The Foolishness of Revenge

Yael Eckstein  |  May 4, 2022

Yael Eckstein smiling down at an elderly Jewish woman.

Do not seek revenge or bear a grudge against anyone among your people, but love your neighbor as yourself. I am the LORD. —Leviticus 19:18

Each week in synagogue, Jews read through the Torah from Genesis to Deuteronomy. The Torah portion for this week is Kedoshim, which means “holy,” from Leviticus 19:1—20:27.

Whether I like it or not, one of the jobs of a mother is to break up fights. Don’t get me wrong. My children, thank God, love each other and enjoy each other’s company most of the time. But every so often, there are arguments and disagreements that can easily and quickly escalate.

Inevitably, fights between my kids revolve around something unimportant or even silly. A toy. A favorite spot on the couch. Whose turn it is in the bathroom. Of course, by the time I get involved, the original dispute has inevitably escalated. The cries of “He/she started it!” and “It’s not fair” get in the way of simply resolving the situation and getting everyone back to peaceful coexistence. It’s kind of like geopolitics, but without the serious implications.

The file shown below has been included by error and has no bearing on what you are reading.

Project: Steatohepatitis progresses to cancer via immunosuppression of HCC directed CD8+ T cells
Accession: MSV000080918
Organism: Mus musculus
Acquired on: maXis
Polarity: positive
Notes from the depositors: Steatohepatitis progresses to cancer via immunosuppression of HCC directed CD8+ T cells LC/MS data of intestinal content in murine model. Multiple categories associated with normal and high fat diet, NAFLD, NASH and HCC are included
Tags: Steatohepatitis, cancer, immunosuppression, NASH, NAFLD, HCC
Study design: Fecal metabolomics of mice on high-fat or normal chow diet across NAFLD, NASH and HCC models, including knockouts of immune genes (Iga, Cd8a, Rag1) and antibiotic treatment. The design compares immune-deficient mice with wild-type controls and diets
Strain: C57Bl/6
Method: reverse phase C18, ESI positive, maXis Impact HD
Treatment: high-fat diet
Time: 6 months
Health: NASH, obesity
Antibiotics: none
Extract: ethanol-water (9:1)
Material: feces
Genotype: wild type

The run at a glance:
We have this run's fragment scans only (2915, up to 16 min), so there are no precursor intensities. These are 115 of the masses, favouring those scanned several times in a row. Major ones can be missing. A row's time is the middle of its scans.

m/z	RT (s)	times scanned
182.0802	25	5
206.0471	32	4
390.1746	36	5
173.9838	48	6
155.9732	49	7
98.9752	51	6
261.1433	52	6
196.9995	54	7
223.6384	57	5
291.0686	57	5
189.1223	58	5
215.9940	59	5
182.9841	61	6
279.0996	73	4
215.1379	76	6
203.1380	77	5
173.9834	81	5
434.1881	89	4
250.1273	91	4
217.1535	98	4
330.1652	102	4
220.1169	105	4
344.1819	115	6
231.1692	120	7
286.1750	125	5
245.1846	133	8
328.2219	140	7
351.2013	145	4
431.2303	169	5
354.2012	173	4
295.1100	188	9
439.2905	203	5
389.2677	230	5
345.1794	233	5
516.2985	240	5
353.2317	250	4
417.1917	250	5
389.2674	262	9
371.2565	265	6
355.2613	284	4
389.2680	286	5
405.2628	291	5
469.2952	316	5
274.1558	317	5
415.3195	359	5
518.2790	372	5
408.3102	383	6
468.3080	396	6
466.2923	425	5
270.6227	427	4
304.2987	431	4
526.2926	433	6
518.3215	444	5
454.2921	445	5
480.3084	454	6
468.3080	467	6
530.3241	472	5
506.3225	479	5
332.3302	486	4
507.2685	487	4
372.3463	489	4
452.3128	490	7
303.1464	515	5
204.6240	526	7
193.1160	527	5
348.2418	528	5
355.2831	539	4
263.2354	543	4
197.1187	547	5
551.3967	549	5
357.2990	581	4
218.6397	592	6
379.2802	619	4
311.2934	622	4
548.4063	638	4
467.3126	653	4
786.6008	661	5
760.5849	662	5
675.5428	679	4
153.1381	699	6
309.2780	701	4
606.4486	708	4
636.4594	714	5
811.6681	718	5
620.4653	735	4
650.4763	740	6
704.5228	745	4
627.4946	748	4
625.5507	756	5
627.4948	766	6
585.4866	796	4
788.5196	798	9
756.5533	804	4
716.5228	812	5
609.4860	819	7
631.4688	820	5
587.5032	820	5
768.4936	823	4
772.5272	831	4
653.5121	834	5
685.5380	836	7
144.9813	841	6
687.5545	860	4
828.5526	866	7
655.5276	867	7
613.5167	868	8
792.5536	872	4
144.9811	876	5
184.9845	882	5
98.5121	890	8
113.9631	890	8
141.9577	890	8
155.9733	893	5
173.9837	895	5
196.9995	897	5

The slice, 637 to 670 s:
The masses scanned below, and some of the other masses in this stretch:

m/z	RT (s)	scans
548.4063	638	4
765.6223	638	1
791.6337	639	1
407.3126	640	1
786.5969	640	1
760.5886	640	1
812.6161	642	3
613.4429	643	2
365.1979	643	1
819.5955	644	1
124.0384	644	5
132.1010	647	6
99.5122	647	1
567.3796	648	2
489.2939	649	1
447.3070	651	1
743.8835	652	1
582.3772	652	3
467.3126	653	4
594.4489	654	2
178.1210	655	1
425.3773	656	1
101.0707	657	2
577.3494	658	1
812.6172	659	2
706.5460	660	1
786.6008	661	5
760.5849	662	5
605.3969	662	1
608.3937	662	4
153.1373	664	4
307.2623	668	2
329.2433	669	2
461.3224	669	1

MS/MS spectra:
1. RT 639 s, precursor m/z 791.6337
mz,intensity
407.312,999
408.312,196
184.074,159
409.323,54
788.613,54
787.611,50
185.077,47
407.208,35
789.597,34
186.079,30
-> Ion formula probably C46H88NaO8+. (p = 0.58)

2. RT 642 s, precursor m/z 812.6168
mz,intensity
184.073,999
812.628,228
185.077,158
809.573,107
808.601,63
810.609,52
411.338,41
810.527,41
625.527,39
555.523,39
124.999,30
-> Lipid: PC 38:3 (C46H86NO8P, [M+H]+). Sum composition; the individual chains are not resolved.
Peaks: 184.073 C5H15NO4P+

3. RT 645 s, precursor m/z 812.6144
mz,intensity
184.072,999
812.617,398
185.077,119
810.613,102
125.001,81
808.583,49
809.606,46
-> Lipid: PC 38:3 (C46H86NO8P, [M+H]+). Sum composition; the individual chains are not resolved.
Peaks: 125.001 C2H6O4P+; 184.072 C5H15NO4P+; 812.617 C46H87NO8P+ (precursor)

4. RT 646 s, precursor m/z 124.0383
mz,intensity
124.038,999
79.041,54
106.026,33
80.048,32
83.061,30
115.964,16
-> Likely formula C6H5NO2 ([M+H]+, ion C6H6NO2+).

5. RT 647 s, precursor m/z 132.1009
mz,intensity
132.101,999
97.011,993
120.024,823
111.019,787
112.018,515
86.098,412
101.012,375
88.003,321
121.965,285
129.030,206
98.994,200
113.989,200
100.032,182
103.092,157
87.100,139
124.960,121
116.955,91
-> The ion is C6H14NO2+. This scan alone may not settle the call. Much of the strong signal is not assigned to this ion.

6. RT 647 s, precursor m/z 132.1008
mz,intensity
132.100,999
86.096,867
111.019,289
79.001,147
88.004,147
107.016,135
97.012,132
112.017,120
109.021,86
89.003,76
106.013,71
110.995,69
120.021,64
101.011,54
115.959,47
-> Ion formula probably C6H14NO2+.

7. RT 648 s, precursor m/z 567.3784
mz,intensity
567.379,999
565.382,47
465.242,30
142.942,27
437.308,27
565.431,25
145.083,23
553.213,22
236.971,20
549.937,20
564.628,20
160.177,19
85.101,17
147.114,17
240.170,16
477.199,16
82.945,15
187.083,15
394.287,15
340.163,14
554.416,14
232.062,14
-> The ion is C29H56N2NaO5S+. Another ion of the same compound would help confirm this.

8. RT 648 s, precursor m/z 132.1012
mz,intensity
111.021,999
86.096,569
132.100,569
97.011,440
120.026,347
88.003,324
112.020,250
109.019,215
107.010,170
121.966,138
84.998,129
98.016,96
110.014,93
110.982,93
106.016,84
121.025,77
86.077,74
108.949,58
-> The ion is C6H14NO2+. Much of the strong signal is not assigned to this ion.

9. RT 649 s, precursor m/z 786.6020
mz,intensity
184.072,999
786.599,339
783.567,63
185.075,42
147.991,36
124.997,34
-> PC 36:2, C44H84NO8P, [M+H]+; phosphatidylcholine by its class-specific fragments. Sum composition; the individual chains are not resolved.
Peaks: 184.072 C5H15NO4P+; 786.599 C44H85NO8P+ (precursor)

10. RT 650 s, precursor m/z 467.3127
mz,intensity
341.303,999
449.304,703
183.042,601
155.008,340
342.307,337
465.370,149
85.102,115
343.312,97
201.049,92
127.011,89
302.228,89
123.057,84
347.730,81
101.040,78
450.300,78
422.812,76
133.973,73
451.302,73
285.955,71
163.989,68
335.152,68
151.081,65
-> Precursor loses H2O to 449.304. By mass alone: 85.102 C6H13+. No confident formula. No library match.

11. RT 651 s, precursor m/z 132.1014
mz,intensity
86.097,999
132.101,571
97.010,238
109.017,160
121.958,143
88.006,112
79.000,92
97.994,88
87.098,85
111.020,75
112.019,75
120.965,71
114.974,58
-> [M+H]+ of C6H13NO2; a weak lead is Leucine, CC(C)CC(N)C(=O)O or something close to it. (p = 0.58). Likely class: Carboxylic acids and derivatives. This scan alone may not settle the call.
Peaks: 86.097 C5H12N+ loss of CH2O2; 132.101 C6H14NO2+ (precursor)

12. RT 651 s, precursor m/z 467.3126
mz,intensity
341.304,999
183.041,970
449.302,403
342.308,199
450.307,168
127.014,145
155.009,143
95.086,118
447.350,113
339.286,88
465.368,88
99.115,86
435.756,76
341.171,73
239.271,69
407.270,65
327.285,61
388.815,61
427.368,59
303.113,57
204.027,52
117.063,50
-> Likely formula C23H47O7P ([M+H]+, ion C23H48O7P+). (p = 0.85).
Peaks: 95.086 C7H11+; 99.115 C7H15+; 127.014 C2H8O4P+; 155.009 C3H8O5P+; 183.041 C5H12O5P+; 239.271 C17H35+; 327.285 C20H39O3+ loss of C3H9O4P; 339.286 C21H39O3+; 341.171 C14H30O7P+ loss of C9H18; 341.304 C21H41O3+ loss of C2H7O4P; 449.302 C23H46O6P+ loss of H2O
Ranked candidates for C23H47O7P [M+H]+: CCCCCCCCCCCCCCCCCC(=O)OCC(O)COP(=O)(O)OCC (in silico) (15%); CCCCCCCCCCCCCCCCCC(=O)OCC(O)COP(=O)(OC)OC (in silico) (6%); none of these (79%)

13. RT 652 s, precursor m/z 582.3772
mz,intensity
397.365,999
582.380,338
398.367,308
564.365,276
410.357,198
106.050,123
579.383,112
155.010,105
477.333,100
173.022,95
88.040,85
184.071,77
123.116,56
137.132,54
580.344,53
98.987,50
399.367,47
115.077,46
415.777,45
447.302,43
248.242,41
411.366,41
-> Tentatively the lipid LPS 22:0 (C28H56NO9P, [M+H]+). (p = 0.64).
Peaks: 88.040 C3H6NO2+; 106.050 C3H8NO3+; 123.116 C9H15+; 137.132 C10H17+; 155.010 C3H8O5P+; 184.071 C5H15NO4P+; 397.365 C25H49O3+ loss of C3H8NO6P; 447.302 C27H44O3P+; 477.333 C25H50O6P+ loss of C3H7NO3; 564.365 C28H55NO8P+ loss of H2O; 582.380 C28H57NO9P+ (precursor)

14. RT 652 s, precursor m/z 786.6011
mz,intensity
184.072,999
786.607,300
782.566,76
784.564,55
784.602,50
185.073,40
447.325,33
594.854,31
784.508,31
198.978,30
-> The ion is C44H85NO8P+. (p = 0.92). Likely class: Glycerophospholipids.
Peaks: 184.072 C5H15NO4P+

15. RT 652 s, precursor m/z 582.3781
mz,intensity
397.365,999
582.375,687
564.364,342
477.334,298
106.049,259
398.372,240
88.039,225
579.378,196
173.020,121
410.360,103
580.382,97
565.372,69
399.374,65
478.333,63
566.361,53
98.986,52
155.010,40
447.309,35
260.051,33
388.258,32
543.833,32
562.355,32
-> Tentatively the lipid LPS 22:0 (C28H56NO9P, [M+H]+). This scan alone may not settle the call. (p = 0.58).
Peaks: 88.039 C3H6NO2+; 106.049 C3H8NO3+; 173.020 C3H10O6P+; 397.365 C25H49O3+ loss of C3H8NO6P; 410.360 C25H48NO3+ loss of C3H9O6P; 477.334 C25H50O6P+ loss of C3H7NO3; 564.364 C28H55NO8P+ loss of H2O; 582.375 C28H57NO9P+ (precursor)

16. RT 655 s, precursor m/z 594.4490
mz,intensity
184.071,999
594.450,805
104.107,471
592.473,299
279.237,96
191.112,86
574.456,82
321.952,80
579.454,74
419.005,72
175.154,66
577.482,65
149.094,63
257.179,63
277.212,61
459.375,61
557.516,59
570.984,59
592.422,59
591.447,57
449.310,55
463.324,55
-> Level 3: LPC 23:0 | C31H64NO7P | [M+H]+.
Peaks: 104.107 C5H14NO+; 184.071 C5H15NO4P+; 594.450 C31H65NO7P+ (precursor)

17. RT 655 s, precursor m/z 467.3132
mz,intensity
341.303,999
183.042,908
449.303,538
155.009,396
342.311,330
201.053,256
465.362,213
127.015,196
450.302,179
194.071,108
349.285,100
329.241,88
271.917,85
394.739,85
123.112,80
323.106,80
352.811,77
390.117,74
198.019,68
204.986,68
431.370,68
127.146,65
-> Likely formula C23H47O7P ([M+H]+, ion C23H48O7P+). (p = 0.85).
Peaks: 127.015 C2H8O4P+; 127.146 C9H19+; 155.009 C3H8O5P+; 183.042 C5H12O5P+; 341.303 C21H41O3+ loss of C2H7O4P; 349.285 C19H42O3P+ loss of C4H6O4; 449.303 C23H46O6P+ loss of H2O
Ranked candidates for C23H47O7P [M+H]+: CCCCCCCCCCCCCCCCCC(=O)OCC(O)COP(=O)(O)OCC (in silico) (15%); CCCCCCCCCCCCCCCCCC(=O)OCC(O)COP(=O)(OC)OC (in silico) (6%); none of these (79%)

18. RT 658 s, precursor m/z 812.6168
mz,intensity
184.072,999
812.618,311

The “he/she started it” claim is a favorite target of my parenting. I always remind my children that the one who continued the fight is also at fault. After all, I remind my children, the Bible warns us against taking revenge and holding grudges.

The Foolishness of Revenge

We read about God’s specific commandment against taking revenge in this week’s Torah portion: “Do not seek revenge or bear a grudge against anyone among your people, but love your neighbor as yourself. I am the LORD.”

Because the warning against revenge and the command to “love your neighbor as yourself” are in the same verse, the Jewish sages gave a beautiful explanation of the foolishness of revenge.

They compare revenge to a butcher who is cutting meat. While cutting the meat with the knife in his right hand, he slips and accidentally cuts his left hand. In response, the butcher’s left hand grabs the knife and cuts his right hand in retaliation. How ridiculous is that!

The point the rabbis were making is that if I truly love my neighbor as myself, I will view revenge as absurd. Revenge only escalates the situation and makes everything worse. Of course, justice must be done if a wrong was committed, but revenge solves nothing and only drives us further apart from each other.

The verse concludes with these words, “I am the LORD.” God is reminding us that as our loving Father, He desires that we seek reconciliation and peace rather than the foolishness of revenge, and that we be governed by our love of one another.

Your Turn:

Demonstrate your desire for reconciliation for our world, our nation, and for ourselves by joining us on May 5 for our annual Fellowship Fast, uniting together in the power of prayer. Learn how you can participate